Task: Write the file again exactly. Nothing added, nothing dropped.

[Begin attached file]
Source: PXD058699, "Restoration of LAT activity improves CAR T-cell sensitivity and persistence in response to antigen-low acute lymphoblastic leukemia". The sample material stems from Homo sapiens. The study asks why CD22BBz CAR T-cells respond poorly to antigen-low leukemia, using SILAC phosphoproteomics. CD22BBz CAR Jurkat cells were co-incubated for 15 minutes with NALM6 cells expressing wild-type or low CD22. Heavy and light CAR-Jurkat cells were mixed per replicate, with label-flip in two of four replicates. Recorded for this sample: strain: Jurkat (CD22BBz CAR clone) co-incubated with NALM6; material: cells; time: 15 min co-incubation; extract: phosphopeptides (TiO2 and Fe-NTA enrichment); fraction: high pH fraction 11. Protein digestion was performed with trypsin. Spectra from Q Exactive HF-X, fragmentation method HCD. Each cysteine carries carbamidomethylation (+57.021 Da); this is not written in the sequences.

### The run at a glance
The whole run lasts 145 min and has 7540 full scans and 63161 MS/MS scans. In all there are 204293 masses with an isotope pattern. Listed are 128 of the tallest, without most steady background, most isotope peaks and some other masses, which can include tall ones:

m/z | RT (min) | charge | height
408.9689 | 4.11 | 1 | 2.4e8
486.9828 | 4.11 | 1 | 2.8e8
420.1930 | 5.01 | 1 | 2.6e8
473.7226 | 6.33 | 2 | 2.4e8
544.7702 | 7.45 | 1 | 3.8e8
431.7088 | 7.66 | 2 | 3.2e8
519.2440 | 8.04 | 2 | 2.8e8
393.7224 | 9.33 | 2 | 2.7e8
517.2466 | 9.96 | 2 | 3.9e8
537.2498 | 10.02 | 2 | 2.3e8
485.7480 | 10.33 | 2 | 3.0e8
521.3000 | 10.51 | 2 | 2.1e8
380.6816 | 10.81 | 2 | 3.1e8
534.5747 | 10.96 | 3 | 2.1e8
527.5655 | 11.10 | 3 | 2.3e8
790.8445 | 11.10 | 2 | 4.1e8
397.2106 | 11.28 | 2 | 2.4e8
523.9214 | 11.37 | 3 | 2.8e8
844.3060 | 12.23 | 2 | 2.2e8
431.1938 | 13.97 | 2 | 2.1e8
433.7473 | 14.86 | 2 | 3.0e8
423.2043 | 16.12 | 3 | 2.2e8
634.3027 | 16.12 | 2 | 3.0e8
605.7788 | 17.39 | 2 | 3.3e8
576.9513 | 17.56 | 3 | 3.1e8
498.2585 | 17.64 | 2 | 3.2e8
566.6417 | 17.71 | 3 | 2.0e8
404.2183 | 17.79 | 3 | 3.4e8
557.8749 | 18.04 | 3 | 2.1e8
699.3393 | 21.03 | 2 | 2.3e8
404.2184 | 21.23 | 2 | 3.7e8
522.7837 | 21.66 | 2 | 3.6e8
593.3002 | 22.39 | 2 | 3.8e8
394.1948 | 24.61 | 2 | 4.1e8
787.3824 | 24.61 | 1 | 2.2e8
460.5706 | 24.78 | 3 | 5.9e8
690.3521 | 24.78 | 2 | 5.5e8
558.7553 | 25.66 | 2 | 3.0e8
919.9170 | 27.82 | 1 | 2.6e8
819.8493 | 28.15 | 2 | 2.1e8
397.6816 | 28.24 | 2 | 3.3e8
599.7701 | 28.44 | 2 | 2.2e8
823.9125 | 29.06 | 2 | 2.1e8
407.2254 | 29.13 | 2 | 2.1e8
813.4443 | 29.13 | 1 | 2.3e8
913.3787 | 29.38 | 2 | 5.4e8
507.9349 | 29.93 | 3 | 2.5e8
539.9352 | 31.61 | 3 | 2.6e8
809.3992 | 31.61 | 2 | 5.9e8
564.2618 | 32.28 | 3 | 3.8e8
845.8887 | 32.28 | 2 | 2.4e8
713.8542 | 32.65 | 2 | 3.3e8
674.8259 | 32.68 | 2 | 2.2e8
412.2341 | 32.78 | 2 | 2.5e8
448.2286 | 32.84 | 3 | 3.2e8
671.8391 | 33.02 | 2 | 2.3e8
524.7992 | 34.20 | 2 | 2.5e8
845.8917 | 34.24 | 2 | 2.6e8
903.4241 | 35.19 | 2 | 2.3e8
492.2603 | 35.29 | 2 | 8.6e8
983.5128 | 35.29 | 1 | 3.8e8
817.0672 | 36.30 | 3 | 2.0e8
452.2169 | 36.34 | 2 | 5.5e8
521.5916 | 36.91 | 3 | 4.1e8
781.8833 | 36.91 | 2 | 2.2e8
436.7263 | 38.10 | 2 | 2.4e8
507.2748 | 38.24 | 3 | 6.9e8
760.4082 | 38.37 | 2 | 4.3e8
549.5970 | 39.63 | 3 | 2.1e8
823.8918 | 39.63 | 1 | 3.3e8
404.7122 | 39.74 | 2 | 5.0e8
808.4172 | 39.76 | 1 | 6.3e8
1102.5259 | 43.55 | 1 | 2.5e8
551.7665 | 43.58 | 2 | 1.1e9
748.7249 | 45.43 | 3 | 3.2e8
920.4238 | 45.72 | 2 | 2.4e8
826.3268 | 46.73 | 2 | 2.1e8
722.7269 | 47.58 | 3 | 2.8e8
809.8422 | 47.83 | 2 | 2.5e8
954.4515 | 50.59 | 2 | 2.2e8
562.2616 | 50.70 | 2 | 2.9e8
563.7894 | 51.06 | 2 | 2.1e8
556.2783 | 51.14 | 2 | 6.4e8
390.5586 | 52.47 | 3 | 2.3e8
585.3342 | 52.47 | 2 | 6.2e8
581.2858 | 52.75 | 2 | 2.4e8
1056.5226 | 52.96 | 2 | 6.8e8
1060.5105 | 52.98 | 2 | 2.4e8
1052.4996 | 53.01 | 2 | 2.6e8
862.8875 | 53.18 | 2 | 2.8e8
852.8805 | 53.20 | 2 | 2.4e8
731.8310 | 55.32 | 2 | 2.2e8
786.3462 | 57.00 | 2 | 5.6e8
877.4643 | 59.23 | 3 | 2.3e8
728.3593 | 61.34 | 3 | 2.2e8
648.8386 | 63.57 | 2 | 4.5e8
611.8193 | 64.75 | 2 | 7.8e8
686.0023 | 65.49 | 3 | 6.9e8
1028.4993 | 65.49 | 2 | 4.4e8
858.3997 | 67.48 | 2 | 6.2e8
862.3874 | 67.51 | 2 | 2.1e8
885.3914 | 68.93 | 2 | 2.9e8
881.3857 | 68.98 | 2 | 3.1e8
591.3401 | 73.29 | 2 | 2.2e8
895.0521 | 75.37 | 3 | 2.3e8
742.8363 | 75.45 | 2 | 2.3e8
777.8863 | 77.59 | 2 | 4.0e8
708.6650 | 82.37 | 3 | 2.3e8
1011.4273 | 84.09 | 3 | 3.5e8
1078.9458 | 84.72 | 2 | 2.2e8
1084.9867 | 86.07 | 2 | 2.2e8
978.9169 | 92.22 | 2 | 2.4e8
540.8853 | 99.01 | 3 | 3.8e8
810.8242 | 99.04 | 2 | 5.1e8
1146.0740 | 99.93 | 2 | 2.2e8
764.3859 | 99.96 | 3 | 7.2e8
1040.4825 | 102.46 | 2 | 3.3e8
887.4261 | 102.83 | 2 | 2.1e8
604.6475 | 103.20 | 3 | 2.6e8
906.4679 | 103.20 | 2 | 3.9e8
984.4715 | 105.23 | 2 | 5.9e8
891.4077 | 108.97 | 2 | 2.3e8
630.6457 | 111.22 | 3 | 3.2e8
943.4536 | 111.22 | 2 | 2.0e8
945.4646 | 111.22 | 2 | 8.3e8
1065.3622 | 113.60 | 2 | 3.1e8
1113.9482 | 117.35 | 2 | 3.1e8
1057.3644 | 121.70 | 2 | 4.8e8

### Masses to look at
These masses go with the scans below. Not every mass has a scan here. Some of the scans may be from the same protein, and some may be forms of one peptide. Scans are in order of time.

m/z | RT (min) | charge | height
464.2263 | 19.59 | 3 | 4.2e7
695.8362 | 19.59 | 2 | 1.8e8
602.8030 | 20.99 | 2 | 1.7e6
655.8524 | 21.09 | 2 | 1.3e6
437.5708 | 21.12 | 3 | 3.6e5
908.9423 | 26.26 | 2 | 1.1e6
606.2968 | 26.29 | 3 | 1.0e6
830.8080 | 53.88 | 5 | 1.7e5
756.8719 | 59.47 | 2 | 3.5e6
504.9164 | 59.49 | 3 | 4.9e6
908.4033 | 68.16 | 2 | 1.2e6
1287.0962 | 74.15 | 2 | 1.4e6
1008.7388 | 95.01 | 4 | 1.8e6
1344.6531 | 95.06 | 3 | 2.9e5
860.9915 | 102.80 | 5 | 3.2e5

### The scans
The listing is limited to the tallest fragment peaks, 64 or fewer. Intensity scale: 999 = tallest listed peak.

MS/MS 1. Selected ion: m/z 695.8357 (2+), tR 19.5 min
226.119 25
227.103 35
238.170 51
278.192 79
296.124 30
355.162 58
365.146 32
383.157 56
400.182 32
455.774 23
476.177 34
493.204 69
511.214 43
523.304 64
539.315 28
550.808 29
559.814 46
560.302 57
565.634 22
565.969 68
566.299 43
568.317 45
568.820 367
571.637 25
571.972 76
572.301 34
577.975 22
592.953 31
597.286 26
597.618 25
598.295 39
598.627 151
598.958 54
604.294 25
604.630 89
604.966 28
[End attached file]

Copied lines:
Source: PXD058699, "Restoration of LAT activity improves CAR T-cell sensitivity and persistence in response to antigen-low acute lymphoblastic leukemia". The sample material stems from Homo sapiens. The study asks why CD22BBz CAR T-cells respond poorly to antigen-low leukemia, using SILAC phosphoproteomics. CD22BBz CAR Jurkat cells were co-incubated for 15 minutes with NALM6 cells expressing wild-type or low CD22. Heavy and light CAR-Jurkat cells were mixed per replicate, with label-flip in two of four replicates. Recorded for this sample: strain: Jurkat (CD22BBz CAR clone) co-incubated with NALM6; material: cells; time: 15 min co-incubation; extract: phosphopeptides (TiO2 and Fe-NTA enrichment); fraction: high pH fraction 11. Protein digestion was performed with trypsin. Spectra from Q Exactive HF-X, fragmentation method HCD. Each cysteine carries carbamidomethylation (+57.021 Da); this is not written in the sequences.

### The run at a glance
The whole run lasts 145 min and has 7540 full scans and 63161 MS/MS scans. In all there are 204293 masses with an isotope pattern. Listed are 128 of the tallest, without most steady background, most isotope peaks and some other masses, which can include tall ones:

m/z | RT (min) | charge | height
408.9689 | 4.11 | 1 | 2.4e8
486.9828 | 4.11 | 1 | 2.8e8
420.1930 | 5.01 | 1 | 2.6e8
473.7226 | 6.33 | 2 | 2.4e8
544.7702 | 7.45 | 1 | 3.8e8
431.7088 | 7.66 | 2 | 3.2e8
519.2440 | 8.04 | 2 | 2.8e8
393.7224 | 9.33 | 2 | 2.7e8
517.2466 | 9.96 | 2 | 3.9e8
537.2498 | 10.02 | 2 | 2.3e8
485.7480 | 10.33 | 2 | 3.0e8
521.3000 | 10.51 | 2 | 2.1e8
380.6816 | 10.81 | 2 | 3.1e8
534.5747 | 10.96 | 3 | 2.1e8
527.5655 | 11.10 | 3 | 2.3e8
790.8445 | 11.10 | 2 | 4.1e8
397.2106 | 11.28 | 2 | 2.4e8
523.9214 | 11.37 | 3 | 2.8e8
844.3060 | 12.23 | 2 | 2.2e8
431.1938 | 13.97 | 2 | 2.1e8
433.7473 | 14.86 | 2 | 3.0e8
423.2043 | 16.12 | 3 | 2.2e8
634.3027 | 16.12 | 2 | 3.0e8
605.7788 | 17.39 | 2 | 3.3e8
576.9513 | 17.56 | 3 | 3.1e8
498.2585 | 17.64 | 2 | 3.2e8
566.6417 | 17.71 | 3 | 2.0e8
404.2183 | 17.79 | 3 | 3.4e8
557.8749 | 18.04 | 3 | 2.1e8
699.3393 | 21.03 | 2 | 2.3e8
404.2184 | 21.23 | 2 | 3.7e8
522.7837 | 21.66 | 2 | 3.6e8
593.3002 | 22.39 | 2 | 3.8e8
394.1948 | 24.61 | 2 | 4.1e8
787.3824 | 24.61 | 1 | 2.2e8
460.5706 | 24.78 | 3 | 5.9e8
690.3521 | 24.78 | 2 | 5.5e8
558.7553 | 25.66 | 2 | 3.0e8
919.9170 | 27.82 | 1 | 2.6e8
819.8493 | 28.15 | 2 | 2.1e8
397.6816 | 28.24 | 2 | 3.3e8
599.7701 | 28.44 | 2 | 2.2e8
823.9125 | 29.06 | 2 | 2.1e8
407.2254 | 29.13 | 2 | 2.1e8
813.4443 | 29.13 | 1 | 2.3e8
913.3787 | 29.38 | 2 | 5.4e8
507.9349 | 29.93 | 3 | 2.5e8
539.9352 | 31.61 | 3 | 2.6e8
809.3992 | 31.61 | 2 | 5.9e8
564.2618 | 32.28 | 3 | 3.8e8
845.8887 | 32.28 | 2 | 2.4e8
713.8542 | 32.65 | 2 | 3.3e8
674.8259 | 32.68 | 2 | 2.2e8
412.2341 | 32.78 | 2 | 2.5e8
448.2286 | 32.84 | 3 | 3.2e8
671.8391 | 33.02 | 2 | 2.3e8
524.7992 | 34.20 | 2 | 2.5e8
845.8917 | 34.24 | 2 | 2.6e8
903.4241 | 35.19 | 2 | 2.3e8
492.2603 | 35.29 | 2 | 8.6e8
983.5128 | 35.29 | 1 | 3.8e8
817.0672 | 36.30 | 3 | 2.0e8
452.2169 | 36.34 | 2 | 5.5e8
521.5916 | 36.91 | 3 | 4.1e8
781.8833 | 36.91 | 2 | 2.2e8
436.7263 | 38.10 | 2 | 2.4e8
507.2748 | 38.24 | 3 | 6.9e8
760.4082 | 38.37 | 2 | 4.3e8
549.5970 | 39.63 | 3 | 2.1e8
823.8918 | 39.63 | 1 | 3.3e8
404.7122 | 39.74 | 2 | 5.0e8
808.4172 | 39.76 | 1 | 6.3e8
1102.5259 | 43.55 | 1 | 2.5e8
551.7665 | 43.58 | 2 | 1.1e9
748.7249 | 45.43 | 3 | 3.2e8
920.4238 | 45.72 | 2 | 2.4e8
826.3268 | 46.73 | 2 | 2.1e8
722.7269 | 47.58 | 3 | 2.8e8
809.8422 | 47.83 | 2 | 2.5e8
954.4515 | 50.59 | 2 | 2.2e8
562.2616 | 50.70 | 2 | 2.9e8
563.7894 | 51.06 | 2 | 2.1e8
556.2783 | 51.14 | 2 | 6.4e8
390.5586 | 52.47 | 3 | 2.3e8
585.3342 | 52.47 | 2 | 6.2e8
581.2858 | 52.75 | 2 | 2.4e8
1056.5226 | 52.96 | 2 | 6.8e8
1060.5105 | 52.98 | 2 | 2.4e8
1052.4996 | 53.01 | 2 | 2.6e8
862.8875 | 53.18 | 2 | 2.8e8
852.8805 | 53.20 | 2 | 2.4e8
731.8310 | 55.32 | 2 | 2.2e8
786.3462 | 57.00 | 2 | 5.6e8
877.4643 | 59.23 | 3 | 2.3e8
728.3593 | 61.34 | 3 | 2.2e8
648.8386 | 63.57 | 2 | 4.5e8
611.8193 | 64.75 | 2 | 7.8e8
686.0023 | 65.49 | 3 | 6.9e8
1028.4993 | 65.49 | 2 | 4.4e8
858.3997 | 67.48 | 2 | 6.2e8
862.3874 | 67.51 | 2 | 2.1e8
885.3914 | 68.93 | 2 | 2.9e8
881.3857 | 68.98 | 2 | 3.1e8
591.3401 | 73.29 | 2 | 2.2e8
895.0521 | 75.37 | 3 | 2.3e8
742.8363 | 75.45 | 2 | 2.3e8
777.8863 | 77.59 | 2 | 4.0e8
708.6650 | 82.37 | 3 | 2.3e8
1011.4273 | 84.09 | 3 | 3.5e8
1078.9458 | 84.72 | 2 | 2.2e8
1084.9867 | 86.07 | 2 | 2.2e8
978.9169 | 92.22 | 2 | 2.4e8
540.8853 | 99.01 | 3 | 3.8e8
810.8242 | 99.04 | 2 | 5.1e8
1146.0740 | 99.93 | 2 | 2.2e8
764.3859 | 99.96 | 3 | 7.2e8
1040.4825 | 102.46 | 2 | 3.3e8
887.4261 | 102.83 | 2 | 2.1e8
604.6475 | 103.20 | 3 | 2.6e8
906.4679 | 103.20 | 2 | 3.9e8
984.4715 | 105.23 | 2 | 5.9e8
891.4077 | 108.97 | 2 | 2.3e8
630.6457 | 111.22 | 3 | 3.2e8
943.4536 | 111.22 | 2 | 2.0e8
945.4646 | 111.22 | 2 | 8.3e8
1065.3622 | 113.60 | 2 | 3.1e8
1113.9482 | 117.35 | 2 | 3.1e8
1057.3644 | 121.70 | 2 | 4.8e8

### Masses to look at
These masses go with the scans below. Not every mass has a scan here. Some of the scans may be from the same protein, and some may be forms of one peptide. Scans are in order of time.

m/z | RT (min) | charge | height
464.2263 | 19.59 | 3 | 4.2e7
695.8362 | 19.59 | 2 | 1.8e8
602.8030 | 20.99 | 2 | 1.7e6
655.8524 | 21.09 | 2 | 1.3e6
437.5708 | 21.12 | 3 | 3.6e5
908.9423 | 26.26 | 2 | 1.1e6
606.2968 | 26.29 | 3 | 1.0e6
830.8080 | 53.88 | 5 | 1.7e5
756.8719 | 59.47 | 2 | 3.5e6
504.9164 | 59.49 | 3 | 4.9e6
908.4033 | 68.16 | 2 | 1.2e6
1287.0962 | 74.15 | 2 | 1.4e6
1008.7388 | 95.01 | 4 | 1.8e6
1344.6531 | 95.06 | 3 | 2.9e5
860.9915 | 102.80 | 5 | 3.2e5

### The scans
The listing is limited to the tallest fragment peaks, 64 or fewer. Intensity scale: 999 = tallest listed peak.

MS/MS 1. Selected ion: m/z 695.8357 (2+), tR 19.5 min
226.119 25
227.103 35
238.170 51
278.192 79
296.124 30
355.162 58
365.146 32
383.157 56
400.182 32
455.774 23
476.177 34
493.204 69
511.214 43
523.304 64
539.315 28
550.808 29
559.814 46
560.302 57
565.634 22
565.969 68
566.299 43
568.317 45
568.820 367
571.637 25
571.972 76
572.301 34
577.975 22
592.953 31
597.286 26
597.618 25
598.295 39
598.627 151
598.958 54
604.294 25
604.630 89
604.966 28